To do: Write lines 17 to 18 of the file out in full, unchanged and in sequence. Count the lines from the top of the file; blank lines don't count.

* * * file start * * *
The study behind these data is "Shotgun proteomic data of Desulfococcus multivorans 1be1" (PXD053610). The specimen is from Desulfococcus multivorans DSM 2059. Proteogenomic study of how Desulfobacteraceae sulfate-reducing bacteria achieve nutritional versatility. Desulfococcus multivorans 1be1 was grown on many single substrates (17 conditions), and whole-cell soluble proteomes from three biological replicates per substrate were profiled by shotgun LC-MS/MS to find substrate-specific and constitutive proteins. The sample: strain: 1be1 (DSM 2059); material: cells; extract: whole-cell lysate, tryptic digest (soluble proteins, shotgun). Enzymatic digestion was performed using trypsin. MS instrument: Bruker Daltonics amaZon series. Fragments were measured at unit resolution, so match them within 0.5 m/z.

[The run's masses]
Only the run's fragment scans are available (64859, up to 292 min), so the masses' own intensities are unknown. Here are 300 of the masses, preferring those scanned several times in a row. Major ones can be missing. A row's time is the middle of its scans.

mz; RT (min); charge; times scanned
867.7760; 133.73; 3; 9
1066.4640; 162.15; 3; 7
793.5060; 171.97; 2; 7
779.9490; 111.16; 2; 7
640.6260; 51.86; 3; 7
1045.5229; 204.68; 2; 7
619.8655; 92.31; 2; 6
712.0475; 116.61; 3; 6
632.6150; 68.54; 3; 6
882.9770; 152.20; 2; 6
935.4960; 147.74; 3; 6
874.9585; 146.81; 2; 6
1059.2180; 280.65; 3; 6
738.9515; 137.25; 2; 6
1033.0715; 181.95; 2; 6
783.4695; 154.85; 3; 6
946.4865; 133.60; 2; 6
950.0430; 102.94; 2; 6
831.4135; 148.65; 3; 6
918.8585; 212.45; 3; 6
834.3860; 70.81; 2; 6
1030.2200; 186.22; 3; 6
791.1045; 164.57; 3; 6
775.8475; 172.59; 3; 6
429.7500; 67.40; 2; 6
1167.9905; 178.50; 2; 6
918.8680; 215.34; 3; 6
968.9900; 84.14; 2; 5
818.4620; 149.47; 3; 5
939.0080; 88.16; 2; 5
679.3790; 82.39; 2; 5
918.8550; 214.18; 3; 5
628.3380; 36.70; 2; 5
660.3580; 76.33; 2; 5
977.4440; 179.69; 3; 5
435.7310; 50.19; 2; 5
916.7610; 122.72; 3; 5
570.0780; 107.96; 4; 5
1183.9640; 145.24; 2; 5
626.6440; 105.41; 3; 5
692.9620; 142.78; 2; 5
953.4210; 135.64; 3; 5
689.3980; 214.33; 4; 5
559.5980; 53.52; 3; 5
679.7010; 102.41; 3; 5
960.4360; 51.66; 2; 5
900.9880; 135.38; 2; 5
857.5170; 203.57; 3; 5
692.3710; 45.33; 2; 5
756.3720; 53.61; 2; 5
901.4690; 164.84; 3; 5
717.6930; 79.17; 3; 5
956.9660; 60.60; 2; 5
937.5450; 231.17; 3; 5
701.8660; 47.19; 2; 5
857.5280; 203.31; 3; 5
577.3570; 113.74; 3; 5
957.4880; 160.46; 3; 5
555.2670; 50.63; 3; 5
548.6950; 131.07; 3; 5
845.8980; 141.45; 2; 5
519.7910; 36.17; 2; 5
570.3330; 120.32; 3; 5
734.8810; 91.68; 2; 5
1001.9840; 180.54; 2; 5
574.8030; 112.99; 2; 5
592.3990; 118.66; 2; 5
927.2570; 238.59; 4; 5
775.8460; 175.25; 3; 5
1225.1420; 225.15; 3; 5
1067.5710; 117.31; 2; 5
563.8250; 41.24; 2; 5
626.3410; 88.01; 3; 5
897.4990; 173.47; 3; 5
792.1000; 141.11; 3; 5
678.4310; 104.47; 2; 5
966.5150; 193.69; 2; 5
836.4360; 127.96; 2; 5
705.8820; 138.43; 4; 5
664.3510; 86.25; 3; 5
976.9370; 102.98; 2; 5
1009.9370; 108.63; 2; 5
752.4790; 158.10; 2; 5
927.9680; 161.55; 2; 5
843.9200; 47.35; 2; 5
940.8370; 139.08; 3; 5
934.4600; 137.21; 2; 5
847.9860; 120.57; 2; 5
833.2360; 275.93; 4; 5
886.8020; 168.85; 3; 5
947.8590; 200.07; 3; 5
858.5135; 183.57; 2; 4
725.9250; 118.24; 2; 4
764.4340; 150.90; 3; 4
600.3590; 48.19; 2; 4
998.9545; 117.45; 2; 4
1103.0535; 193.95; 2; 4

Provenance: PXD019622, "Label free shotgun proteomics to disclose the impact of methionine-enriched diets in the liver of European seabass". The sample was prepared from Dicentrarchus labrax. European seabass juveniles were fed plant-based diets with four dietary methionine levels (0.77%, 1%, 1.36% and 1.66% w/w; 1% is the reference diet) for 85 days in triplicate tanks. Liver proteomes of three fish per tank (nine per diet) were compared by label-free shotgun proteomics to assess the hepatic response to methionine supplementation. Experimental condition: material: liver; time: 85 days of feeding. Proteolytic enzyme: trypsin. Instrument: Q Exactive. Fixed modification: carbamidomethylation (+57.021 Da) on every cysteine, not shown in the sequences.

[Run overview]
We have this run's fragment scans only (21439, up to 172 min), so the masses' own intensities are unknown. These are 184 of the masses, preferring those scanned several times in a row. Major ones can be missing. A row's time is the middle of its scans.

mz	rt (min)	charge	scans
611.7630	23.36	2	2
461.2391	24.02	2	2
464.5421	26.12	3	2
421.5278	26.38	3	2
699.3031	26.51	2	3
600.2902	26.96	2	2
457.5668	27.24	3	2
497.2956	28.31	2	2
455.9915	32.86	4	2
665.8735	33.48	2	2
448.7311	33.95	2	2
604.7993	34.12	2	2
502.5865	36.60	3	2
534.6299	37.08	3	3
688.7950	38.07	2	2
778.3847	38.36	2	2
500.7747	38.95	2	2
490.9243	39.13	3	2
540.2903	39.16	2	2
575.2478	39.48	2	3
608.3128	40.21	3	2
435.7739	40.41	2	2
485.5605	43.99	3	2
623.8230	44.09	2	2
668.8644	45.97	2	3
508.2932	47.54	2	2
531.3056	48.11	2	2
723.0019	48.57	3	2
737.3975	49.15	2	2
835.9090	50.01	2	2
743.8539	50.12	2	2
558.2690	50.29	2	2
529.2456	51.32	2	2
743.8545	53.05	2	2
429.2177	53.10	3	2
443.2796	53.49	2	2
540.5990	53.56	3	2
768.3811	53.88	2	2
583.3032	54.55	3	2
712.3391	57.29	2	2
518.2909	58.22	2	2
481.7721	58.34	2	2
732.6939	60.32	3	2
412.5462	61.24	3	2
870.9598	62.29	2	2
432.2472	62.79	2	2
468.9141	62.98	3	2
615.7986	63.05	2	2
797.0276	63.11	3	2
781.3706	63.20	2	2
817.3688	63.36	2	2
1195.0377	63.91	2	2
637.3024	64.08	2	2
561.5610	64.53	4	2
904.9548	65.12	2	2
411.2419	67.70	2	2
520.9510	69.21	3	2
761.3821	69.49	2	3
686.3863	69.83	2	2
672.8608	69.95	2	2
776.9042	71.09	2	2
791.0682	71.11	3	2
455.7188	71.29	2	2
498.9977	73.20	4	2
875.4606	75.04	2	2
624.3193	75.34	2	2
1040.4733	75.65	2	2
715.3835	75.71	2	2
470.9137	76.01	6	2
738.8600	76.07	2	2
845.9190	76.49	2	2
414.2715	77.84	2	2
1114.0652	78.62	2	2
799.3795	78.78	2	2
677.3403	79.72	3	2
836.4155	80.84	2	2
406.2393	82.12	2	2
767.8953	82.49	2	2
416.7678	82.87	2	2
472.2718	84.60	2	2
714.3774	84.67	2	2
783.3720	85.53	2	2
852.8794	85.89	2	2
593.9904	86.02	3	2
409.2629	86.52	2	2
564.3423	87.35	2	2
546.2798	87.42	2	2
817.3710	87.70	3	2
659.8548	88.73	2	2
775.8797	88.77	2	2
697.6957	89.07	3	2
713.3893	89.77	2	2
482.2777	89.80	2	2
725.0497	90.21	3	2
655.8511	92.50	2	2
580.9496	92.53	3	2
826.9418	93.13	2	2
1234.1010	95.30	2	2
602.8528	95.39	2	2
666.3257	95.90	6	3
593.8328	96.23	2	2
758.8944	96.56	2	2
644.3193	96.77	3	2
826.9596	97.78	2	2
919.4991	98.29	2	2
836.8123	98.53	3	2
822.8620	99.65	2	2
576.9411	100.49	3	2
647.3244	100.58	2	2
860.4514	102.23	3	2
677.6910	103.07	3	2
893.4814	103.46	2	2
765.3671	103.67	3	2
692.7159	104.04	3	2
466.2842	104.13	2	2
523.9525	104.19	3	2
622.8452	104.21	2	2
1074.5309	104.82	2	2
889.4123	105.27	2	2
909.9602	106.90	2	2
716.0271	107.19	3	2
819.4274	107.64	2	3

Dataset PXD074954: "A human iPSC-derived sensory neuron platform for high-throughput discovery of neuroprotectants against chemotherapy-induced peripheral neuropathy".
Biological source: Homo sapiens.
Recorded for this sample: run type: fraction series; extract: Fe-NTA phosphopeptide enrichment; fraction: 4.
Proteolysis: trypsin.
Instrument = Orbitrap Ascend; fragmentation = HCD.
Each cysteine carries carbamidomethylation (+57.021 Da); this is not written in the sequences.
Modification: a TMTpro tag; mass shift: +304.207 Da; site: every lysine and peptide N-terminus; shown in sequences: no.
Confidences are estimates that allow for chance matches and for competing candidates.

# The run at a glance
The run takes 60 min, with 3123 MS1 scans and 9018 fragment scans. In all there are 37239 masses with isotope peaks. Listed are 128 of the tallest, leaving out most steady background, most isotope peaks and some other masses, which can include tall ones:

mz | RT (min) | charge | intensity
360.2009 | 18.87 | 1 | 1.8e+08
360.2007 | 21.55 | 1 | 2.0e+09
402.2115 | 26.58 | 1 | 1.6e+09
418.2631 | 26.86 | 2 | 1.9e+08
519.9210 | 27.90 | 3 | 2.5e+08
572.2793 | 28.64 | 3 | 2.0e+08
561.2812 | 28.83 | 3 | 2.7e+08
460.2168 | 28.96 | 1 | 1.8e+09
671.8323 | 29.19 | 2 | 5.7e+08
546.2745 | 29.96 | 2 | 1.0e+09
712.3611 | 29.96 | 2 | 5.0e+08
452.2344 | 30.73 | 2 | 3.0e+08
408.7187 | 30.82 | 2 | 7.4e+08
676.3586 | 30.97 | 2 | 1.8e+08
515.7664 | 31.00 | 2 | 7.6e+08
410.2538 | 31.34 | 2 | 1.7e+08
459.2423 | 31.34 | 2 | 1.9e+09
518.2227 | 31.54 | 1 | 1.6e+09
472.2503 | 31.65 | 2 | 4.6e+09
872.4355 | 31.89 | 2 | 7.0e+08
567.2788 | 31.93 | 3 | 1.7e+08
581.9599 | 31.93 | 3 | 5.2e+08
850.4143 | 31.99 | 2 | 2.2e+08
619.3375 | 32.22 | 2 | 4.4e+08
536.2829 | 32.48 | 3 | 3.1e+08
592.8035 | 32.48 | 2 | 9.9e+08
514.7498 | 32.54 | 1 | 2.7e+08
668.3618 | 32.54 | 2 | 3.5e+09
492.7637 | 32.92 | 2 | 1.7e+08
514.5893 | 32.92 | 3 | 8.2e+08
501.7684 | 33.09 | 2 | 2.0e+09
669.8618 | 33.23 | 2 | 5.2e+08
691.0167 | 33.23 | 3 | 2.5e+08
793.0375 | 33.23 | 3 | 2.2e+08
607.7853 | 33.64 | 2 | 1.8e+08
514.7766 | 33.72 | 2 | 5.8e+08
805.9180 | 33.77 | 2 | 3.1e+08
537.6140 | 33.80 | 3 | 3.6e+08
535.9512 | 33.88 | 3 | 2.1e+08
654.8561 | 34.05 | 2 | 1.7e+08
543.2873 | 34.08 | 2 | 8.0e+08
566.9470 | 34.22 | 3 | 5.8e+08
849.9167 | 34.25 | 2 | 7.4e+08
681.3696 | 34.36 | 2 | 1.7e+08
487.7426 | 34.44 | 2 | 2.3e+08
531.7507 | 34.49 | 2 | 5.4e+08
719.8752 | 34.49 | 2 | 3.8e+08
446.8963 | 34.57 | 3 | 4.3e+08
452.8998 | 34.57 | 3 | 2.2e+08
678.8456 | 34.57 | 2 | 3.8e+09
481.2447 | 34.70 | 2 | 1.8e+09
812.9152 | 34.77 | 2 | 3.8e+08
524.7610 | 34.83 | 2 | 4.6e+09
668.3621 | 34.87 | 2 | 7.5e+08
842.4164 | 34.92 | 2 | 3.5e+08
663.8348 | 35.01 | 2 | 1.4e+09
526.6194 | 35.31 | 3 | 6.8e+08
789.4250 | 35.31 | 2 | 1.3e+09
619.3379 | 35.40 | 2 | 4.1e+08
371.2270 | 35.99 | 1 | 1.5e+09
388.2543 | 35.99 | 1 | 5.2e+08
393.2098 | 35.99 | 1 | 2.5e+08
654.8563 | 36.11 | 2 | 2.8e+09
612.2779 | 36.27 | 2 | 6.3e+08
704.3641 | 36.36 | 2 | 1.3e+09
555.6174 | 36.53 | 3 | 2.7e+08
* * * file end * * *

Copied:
1059.2180; 280.65; 3; 6
738.9515; 137.25; 2; 6